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Did DC Lose the Trademark to Superman’s “Truth, Justice and the American Way?”

In the latest Comic Book Legends Revealed, see whether DC lost the trademark on the Superman slogan “Truth, Justice and the American Way.”

Welcome to Comic Book Legends Revealed! This is the eight hundred and seventeenth installment where we examine three comic book legends and determine whether they are true or false. As usual, there will be three posts, one for each of the three legends.

NOTE: If my Twitter page hits 5,000 followers, I’ll do a bonus edition of Comic Book Legends Revealed that week. Great deal, right? So go follow my Twitter page, Brian_Cronin!


DC lost the trademark to “Truth, Justice and the American Way”



A whole lot of digital ink has been spilled discussing DC’s recent announcement that Superman will have a new mission statement, “Truth, Justice and a Better Tomorrow,” replacing his previous slogan of “Truth, Justice and the American Way.”

DC reveals Superman's new mission statement: Truth, Justice and a Better Tomorrow.

Now, I’ve written about the history of “Truth, Justice and the American Way” a lot over the years. I have pointed out that when Superman first had the slogan about fighting for truth and justice, the “American Way” was not part of the slogan, only being added for World War II and then dropped once the war ended. It was brought back during the virulant anti-Communist 1950s as the new slogan for the Adventures of Superman TV series and then pretty much dropped after that, as well (like it was not used on the Super Friends cartoon series, for instance). However, the influence of that long-running television series (which then was syndicated for decades) was so strong that the slogan was burrowed into people’s consciousness (which is why it was referenced by Christopher Reeve’s Superman in the Superman live action film of the late 1970s).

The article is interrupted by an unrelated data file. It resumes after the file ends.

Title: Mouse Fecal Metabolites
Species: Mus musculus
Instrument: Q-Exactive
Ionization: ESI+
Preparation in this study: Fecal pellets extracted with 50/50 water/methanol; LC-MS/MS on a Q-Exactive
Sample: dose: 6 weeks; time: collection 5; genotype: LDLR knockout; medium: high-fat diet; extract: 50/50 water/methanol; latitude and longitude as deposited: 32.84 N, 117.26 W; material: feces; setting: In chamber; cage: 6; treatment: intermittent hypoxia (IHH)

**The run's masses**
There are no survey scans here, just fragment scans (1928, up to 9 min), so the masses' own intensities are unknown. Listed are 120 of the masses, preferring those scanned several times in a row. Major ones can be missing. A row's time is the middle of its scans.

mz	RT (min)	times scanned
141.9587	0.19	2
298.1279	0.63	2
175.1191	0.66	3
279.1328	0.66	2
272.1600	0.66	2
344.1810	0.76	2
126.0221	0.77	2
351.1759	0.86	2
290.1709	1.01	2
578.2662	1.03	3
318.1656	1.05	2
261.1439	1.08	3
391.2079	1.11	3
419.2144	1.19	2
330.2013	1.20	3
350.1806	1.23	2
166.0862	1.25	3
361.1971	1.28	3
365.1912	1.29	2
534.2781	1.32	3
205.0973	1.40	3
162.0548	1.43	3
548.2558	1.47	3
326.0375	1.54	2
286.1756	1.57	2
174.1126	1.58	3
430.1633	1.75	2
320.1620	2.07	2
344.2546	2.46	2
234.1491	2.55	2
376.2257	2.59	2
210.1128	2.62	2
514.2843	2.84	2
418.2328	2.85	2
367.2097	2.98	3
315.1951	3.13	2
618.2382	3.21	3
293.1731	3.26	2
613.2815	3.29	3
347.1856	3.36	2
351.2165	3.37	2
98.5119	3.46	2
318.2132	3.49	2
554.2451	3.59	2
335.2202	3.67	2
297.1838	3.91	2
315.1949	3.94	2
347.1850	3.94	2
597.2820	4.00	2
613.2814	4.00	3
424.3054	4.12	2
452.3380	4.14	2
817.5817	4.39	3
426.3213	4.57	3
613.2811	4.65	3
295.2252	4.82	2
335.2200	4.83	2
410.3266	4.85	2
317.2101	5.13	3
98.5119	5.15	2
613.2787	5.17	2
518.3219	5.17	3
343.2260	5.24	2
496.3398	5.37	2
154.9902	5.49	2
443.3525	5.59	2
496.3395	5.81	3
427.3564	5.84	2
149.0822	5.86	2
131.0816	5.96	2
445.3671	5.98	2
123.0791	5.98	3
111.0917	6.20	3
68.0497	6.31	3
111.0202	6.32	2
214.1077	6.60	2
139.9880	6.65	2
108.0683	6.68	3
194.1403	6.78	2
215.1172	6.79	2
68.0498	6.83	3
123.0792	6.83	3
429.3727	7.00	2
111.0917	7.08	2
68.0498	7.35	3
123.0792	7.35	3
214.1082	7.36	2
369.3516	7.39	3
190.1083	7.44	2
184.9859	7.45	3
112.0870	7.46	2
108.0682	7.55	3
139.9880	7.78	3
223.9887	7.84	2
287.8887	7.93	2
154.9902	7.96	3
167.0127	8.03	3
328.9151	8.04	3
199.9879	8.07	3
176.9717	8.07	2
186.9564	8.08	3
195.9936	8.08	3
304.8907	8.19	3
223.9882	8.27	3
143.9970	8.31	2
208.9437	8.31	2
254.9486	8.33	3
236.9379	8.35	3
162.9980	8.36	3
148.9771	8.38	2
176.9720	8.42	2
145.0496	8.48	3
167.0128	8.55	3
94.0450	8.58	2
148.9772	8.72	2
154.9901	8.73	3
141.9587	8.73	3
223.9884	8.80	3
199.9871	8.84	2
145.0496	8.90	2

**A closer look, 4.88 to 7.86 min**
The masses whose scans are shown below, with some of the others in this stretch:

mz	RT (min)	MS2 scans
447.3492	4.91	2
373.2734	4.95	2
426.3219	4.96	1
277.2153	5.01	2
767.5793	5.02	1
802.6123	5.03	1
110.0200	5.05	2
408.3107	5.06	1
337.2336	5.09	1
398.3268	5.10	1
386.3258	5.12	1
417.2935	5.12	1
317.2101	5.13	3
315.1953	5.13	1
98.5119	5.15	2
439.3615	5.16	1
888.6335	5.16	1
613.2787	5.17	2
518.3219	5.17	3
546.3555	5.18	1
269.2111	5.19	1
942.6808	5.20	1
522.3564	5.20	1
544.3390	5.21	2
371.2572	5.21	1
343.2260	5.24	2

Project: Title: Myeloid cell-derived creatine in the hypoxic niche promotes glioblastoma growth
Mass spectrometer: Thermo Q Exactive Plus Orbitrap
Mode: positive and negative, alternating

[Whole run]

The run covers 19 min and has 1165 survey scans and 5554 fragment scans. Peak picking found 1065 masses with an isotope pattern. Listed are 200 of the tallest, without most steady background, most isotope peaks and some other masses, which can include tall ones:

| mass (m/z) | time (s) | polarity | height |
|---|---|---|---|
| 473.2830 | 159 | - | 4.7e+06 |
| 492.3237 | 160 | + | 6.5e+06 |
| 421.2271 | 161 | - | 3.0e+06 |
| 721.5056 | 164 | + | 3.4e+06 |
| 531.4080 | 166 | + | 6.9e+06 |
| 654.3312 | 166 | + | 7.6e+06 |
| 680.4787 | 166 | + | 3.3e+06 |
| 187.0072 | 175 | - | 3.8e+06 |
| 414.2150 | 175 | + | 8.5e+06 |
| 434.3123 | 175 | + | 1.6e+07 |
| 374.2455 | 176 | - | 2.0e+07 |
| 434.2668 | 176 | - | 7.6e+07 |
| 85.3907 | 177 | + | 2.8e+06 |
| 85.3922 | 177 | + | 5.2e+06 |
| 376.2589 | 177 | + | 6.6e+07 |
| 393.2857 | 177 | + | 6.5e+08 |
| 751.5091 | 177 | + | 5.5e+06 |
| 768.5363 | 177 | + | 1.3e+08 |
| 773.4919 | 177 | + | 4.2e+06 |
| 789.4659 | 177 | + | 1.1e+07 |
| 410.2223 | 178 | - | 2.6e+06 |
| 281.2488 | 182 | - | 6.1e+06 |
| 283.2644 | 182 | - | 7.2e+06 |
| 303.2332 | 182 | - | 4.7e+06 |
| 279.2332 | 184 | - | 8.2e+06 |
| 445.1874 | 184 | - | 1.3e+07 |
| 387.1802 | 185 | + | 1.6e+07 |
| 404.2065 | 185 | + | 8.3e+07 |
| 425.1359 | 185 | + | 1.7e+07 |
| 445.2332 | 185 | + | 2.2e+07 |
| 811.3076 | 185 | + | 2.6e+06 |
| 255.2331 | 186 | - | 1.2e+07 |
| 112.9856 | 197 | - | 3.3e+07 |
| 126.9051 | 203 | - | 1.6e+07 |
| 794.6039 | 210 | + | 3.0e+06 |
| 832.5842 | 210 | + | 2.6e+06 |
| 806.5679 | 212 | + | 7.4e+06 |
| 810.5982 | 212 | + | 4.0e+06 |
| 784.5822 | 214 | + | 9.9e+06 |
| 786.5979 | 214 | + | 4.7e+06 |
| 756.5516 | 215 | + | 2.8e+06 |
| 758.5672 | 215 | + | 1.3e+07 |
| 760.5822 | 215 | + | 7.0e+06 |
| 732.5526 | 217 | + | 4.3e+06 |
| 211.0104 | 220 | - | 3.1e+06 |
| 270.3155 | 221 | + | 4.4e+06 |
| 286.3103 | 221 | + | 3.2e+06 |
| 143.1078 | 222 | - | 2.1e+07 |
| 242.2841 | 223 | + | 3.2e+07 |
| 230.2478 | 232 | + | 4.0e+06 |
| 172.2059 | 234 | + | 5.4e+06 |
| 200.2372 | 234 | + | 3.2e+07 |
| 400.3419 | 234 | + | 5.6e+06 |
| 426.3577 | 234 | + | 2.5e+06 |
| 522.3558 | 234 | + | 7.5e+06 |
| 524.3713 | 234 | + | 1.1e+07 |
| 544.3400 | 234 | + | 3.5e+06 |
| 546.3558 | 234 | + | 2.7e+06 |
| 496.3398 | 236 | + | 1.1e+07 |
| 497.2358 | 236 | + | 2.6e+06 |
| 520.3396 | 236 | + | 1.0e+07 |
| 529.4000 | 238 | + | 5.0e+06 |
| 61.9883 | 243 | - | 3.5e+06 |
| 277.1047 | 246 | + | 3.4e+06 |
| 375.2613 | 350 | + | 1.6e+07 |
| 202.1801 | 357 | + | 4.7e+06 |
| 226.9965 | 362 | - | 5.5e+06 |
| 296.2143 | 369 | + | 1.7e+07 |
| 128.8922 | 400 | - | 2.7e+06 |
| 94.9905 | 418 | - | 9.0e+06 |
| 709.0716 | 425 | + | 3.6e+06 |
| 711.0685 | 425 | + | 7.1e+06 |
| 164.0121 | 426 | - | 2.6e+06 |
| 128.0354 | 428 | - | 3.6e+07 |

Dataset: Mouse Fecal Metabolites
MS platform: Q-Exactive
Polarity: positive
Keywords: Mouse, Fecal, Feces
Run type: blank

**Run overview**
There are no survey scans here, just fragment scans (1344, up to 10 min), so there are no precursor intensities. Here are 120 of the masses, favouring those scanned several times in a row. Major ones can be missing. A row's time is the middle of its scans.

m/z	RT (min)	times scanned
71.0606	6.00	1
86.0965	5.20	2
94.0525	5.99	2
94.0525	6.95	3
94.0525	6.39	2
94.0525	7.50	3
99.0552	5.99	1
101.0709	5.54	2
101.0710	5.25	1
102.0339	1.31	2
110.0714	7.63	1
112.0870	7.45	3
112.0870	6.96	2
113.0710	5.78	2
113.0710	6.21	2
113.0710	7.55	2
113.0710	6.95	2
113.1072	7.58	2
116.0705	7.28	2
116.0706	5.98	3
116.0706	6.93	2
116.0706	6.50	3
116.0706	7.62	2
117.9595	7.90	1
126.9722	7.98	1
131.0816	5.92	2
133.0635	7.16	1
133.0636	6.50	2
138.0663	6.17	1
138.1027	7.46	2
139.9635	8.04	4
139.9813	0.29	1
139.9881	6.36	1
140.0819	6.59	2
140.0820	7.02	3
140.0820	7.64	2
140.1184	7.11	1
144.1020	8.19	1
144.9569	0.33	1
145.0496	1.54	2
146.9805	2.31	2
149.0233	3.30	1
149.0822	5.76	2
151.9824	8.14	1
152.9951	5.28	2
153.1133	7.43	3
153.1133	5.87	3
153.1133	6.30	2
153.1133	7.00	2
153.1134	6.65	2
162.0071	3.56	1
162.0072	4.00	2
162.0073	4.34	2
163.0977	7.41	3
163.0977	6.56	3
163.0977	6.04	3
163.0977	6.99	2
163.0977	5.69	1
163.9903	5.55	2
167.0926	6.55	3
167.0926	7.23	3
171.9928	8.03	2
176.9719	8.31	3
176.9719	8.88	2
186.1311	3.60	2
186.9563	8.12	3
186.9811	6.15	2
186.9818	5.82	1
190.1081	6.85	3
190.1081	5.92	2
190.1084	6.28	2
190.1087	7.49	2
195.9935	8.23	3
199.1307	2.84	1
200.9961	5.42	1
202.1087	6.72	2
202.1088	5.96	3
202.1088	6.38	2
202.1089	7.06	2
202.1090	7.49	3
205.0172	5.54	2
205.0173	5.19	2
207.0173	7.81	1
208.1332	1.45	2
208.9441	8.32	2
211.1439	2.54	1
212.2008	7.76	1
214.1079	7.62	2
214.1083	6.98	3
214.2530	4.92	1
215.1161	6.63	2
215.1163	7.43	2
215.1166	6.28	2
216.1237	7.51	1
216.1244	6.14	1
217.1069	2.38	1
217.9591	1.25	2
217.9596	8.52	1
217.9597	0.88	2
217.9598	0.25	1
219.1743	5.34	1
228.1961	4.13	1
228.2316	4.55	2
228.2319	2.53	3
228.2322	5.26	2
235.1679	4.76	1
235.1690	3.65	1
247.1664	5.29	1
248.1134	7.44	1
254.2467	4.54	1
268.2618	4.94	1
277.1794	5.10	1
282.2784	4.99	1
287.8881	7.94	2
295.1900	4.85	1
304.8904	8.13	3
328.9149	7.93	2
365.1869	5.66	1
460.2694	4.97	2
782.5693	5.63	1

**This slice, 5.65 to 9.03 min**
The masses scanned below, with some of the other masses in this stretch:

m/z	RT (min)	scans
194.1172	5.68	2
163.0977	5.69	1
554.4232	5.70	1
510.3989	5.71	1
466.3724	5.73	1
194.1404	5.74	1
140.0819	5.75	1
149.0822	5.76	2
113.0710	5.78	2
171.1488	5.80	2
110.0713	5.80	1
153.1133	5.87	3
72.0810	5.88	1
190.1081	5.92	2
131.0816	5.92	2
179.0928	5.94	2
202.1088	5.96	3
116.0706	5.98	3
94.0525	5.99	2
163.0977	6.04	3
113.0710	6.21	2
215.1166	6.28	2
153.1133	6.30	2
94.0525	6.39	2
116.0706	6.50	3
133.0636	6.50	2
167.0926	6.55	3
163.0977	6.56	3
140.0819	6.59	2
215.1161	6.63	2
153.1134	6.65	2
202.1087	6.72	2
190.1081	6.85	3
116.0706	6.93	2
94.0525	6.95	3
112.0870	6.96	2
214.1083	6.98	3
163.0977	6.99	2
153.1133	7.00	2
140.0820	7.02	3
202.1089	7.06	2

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As I referenced in a recent feature, the slogan really wasn’t a part of the Superman comic books until the kids who grew up on the 1950s TV series (and the reruns of that series, which was pervasive throughout the 1960s and still hung around after that) came of age in the 1980s and 1990s, and then those kids (now adults) mostly just spent their time questioning the slogan more than anything.

However, at the same time, while it wasn’t necessarily a prominent part of the comic book series, it was still a popular part of Superman’s branding, appearing on posters and stuff like that…

And DC did, in fact, attempt to trademark the phrase in both 2003, 2004 and 2005 (for different materials). But here’s the interesting thing – DC doesn’t actually HAVE a trademark on the phrase, and hasn’t had a live trademark on the phrase since 2007!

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The 2003 trademark was specifically for the phrase on printed material, “Printed matter and paper goods–namely, books featuring characters from animated, action adventure, comedy and/or drama features, comic books, children’s books, magazines featuring characters from animated, action adventure, comedy and/or drama features, coloring books, children’s activity books; stationery, writing paper, envelopes, notebooks, diaries, note cards, greeting cards, trading cards; lithographs; pens, pencils, cases therefor, erasers, crayons, markers, colored pencils, painting sets, chalk and chalkboards; decals, heat transfers; posters; mounted and/or unmounted photographs; book covers, book marks, calendars, gift wrapping paper; paper party favors and paper party decorations–namely, paper napkins, paper doilies, paper place mats, crepe paper, paper hats, invitations, paper table cloths, paper cake decorations; printed transfers for embroidery or fabric appliqués; printed patterns for costumes, pajamas, sweatshirts and t-shirts”

That 2003 trademark didn’t work out and DC ultimately abandoned its claim to the mark in 2006 (you can see the timeline of events here).